Missouri Misery: Wettest Crop Season on Record?


Missourians sometimes jokingly refer to their home as “The State of Misery.” But it’s no laughing matter that an overabundance of rain this spring and summer has left Missouri farmers with one of the more frustrating crop seasons in recent memory – and possibly the wettest growing season in 121 years of recordkeeping.

“It could be the wettest on record, as current numbers are preliminary,” says Pat Guinan, University of Missouri Extension climatologist.

From May to July, the Show Me State averaged 22.41 inches of rainfall, which is 0.14 inches short of a record set in 1981. It will take time to tally results from the state’s 200 official reporting stations, Guinan says.

“The wet year is an anomaly,” he says. “It’s not just total rain, but the frequency.”

For example, during the May through July stretch, Kansas City reported 48 days with measurable rain – 16 days above normal. The wet weather has hindered Missouri farmers, delaying and preventing corn and soybean plantings, and keeping livestock producers from baling quality hay for winter feed.

“Haymaking was hit hard,” says Craig Roberts, MU Extension forage specialist. “Those with management-intensive grazing did well if they matched livestock demand to forage growth. A downside was waterlogged soils.”

Guinan says soggy conditions were widespread and statewide.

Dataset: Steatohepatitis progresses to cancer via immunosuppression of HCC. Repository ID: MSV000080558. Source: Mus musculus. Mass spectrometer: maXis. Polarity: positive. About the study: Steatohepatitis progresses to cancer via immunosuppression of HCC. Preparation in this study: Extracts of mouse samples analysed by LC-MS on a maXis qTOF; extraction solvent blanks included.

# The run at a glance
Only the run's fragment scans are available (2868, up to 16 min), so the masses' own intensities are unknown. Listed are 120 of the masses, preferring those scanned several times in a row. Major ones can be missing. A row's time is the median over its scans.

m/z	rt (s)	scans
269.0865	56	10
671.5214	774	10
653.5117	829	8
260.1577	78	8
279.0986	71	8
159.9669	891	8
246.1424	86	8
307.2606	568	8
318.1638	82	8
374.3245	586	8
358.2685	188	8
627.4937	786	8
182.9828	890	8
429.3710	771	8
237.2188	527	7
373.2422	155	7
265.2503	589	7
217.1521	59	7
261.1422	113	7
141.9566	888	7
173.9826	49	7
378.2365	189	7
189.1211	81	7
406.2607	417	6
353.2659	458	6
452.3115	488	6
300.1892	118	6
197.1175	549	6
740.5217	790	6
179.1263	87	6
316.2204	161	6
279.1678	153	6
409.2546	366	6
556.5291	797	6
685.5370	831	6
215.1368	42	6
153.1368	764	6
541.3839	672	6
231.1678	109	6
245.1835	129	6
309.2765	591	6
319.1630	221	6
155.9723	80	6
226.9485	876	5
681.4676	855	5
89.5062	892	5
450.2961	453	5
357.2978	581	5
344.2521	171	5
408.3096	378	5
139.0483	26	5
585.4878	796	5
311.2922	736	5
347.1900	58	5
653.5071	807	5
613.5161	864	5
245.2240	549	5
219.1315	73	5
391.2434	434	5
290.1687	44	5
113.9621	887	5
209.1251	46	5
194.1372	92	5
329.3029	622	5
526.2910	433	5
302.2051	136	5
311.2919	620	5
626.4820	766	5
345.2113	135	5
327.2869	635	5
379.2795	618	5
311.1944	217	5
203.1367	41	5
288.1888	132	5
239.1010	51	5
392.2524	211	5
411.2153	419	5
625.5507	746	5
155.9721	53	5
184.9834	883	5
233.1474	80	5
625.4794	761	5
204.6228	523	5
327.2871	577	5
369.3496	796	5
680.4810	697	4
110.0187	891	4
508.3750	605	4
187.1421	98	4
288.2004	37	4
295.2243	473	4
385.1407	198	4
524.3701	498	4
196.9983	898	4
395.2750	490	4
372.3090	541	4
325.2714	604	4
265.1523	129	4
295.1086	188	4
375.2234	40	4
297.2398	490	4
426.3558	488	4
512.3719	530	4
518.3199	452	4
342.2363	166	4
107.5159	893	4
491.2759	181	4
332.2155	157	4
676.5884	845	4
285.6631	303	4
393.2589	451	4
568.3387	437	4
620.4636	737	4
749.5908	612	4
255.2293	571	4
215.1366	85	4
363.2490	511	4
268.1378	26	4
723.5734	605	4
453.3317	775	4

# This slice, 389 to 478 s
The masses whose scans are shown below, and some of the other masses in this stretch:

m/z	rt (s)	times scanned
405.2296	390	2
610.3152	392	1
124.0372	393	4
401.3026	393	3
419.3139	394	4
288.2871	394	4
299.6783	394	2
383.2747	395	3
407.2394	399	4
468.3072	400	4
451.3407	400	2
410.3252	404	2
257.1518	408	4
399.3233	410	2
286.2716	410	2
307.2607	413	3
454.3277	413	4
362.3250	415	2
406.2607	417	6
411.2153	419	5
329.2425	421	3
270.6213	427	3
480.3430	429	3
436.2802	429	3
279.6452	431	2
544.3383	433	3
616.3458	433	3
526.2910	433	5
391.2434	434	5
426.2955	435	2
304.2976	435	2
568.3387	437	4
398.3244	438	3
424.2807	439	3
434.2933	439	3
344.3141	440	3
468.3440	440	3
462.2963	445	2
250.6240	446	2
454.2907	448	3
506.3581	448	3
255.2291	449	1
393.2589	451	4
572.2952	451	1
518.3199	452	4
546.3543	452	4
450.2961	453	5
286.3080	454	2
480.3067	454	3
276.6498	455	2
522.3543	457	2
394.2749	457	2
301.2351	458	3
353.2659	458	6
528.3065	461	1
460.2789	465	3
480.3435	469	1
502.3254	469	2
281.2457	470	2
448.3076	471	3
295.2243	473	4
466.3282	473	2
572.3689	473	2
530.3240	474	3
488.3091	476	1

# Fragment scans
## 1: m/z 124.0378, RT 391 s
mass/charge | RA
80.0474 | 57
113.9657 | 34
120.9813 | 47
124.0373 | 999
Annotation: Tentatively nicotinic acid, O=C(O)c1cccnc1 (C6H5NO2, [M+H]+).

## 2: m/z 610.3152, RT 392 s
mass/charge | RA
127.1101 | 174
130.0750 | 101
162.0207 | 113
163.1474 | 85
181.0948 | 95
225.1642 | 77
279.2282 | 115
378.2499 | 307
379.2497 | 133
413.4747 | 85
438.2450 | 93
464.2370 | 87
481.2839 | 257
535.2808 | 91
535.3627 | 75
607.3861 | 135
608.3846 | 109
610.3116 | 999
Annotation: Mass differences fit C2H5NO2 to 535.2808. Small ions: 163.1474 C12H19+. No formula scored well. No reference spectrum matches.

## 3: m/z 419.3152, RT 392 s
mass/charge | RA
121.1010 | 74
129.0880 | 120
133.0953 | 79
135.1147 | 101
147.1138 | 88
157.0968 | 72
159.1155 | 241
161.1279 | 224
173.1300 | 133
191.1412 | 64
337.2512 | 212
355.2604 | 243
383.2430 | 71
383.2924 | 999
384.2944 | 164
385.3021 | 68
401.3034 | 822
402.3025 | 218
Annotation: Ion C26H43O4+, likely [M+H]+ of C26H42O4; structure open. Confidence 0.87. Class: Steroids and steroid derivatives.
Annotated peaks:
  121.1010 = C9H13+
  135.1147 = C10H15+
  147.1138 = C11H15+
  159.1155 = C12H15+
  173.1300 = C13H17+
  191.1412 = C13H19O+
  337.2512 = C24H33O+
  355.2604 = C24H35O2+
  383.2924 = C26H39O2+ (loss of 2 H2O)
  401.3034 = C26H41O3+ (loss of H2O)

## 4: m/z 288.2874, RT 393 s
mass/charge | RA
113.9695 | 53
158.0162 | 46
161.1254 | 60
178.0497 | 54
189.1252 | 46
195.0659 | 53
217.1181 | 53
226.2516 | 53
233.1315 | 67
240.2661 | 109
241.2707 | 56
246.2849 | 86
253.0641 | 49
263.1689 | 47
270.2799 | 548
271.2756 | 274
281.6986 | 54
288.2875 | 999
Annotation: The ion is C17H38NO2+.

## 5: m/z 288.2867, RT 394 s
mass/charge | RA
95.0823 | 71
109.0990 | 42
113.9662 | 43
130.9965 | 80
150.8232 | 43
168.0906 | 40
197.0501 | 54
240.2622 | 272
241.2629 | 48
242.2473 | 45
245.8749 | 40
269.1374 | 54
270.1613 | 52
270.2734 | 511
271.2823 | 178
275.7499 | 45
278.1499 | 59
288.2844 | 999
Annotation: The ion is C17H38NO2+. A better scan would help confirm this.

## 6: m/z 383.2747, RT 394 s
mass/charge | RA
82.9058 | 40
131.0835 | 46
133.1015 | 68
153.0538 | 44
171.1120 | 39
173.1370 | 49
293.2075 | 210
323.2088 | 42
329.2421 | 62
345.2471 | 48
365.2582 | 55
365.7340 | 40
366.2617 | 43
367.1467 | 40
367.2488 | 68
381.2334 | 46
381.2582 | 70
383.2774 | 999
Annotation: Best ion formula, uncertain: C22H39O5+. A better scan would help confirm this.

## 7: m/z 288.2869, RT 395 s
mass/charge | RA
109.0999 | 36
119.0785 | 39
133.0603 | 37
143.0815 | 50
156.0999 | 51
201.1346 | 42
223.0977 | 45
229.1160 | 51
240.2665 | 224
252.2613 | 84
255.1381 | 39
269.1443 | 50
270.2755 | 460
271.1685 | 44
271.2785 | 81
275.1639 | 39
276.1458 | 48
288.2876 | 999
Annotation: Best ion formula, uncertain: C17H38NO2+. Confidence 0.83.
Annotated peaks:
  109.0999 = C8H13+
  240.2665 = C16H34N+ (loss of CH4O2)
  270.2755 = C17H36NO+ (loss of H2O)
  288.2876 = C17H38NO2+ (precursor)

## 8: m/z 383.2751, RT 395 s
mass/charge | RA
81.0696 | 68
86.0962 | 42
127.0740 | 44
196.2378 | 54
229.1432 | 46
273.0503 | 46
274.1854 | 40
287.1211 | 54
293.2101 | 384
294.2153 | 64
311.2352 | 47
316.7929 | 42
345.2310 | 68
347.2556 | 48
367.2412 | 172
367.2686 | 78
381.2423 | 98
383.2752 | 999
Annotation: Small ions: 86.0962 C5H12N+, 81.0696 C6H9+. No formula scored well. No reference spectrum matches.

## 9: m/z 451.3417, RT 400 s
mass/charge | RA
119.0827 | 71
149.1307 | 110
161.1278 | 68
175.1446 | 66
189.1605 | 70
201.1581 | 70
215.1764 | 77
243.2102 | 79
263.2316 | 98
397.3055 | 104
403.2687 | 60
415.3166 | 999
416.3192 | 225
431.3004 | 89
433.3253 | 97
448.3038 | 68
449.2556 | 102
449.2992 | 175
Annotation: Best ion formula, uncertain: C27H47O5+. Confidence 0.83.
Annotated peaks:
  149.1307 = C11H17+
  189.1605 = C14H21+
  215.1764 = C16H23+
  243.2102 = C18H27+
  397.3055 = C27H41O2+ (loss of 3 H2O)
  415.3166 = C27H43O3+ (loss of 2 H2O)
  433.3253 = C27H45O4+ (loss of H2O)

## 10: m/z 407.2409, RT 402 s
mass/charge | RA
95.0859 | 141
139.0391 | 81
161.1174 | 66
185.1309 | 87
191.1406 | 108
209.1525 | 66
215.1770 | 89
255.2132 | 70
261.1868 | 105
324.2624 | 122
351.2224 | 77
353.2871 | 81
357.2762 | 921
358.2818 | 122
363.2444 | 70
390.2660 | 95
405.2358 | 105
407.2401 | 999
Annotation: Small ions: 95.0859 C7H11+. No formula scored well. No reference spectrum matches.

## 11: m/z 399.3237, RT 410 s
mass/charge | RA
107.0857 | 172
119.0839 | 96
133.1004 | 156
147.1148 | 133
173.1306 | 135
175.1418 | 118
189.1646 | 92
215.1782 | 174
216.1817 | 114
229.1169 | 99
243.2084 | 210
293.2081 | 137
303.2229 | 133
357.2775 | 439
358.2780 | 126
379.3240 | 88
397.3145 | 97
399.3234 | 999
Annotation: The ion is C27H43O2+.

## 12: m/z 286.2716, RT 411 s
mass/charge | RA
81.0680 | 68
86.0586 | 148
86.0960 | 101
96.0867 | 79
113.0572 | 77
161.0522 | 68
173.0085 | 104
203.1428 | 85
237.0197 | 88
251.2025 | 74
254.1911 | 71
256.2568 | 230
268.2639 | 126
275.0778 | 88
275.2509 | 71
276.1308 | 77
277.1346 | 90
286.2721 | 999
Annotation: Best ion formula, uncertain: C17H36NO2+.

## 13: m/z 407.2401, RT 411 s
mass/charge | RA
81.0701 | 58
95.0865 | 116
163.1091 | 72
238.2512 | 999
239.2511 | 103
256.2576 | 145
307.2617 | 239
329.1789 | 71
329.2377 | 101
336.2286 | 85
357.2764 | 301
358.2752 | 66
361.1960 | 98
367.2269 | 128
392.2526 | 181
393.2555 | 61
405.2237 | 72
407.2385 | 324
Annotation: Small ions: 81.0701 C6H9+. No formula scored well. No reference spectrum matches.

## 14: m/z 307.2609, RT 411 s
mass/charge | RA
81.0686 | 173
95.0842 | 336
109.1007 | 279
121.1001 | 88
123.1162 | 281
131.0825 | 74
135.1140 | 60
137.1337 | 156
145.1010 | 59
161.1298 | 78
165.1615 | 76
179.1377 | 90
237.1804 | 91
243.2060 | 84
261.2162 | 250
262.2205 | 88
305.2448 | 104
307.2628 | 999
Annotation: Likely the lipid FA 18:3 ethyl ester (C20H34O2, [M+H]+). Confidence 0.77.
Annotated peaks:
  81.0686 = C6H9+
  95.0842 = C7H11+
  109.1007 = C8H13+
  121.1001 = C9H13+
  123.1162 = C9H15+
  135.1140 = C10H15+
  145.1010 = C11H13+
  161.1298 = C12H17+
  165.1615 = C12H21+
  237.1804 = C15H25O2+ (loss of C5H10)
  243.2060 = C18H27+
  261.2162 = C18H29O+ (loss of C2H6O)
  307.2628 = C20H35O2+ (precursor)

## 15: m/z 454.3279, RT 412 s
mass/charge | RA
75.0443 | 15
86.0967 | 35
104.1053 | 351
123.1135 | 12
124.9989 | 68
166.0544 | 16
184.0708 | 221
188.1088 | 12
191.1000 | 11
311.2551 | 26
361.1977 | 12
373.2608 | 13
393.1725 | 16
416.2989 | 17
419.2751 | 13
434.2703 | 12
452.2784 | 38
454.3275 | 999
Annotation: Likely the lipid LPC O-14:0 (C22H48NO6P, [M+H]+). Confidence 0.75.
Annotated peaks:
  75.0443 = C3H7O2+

According to the state’s USDA progress report from August 2, 2015, crops are behind but not egregiously so. Corn is at 91% silking, compared to 94% for the five-year average. Soybeans are 46% blooming, versus 68% for the five-year average. And 52% of cotton is setting bolls, as opposed to a 68% five-year average.

Crop conditions support the narrative of traumatic weather. The following percent of crops were rated “very poor,” “poor” or “fair” in the Aug. 2 report.

  • Corn – 48%
  • Soybeans – 71%
  • Cotton – 64%
  • Rice – 39%
  • Sorghum – 59%
  • Pasture – 32%

The wet season hasn’t only affected Missouri farming, Guinan adds. Construction and transportation were constantly interrupted, and the state reported numerous lost bridges and washed-out culverts.

It’s unclear how El Niño conditions will further affect state weather later this year, he adds, as Missouri lies in a “transition zone” between the northern and southern U.S.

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Spell Check

Algonaa, IA
8/5/2015 09:36 PM

  Floating Farmer I'm From Iowa we had what you have this year 3 years in a row don't want to hear it your corn won't do 165 the last 3 years its been more like 140 to 155

Ledyard, IA
8/5/2015 07:24 AM

  Bill your from CO. so smoke your weed and you dont need to comment on Missouri

Floating Farmer
Bloomington, IL
8/5/2015 01:20 PM

  Why not comment on Mo.!!!!!!!!!!!!!!!!! I sure am glad that crops in Co. and Ia. are in great shape because states like OH, IN, MO and IL are not !!!!!!!!!!!!!!!!!!!!!!! For example Farm Service Agency Representatives have submitted 87 counties in Illinois and over 50 counties in Indiana alone as disaster counties!!!!!!!!!!!!!!!!To be eligible for disaster a county must suffer a crop loss minimum of 30%!!!!!!!!!!!!!!!!!!!! Producers like myself in central Il. had 250Bu. Corn and 70 Bu. Soybeans in 2014 and this year I will be lucky to have 165 Bu. Corn and 48Bu. Soybeans due to excessive rains !!!!!!!!!!!!!!!!!!! I don't know how many counties in MO. applying for federal assistance but it truly is a disaster!!!!!!!!!!!!!!!! For the states with great crops I wish you well, but have compassion for fellow producers that are not as fortunate as you !!!!!!!!!!!!!!!!!!!!!!!Someday you may be seeking a little understanding and compassion from other producers when mother nature refuses to give you any !!!!!!!!!!!!!!!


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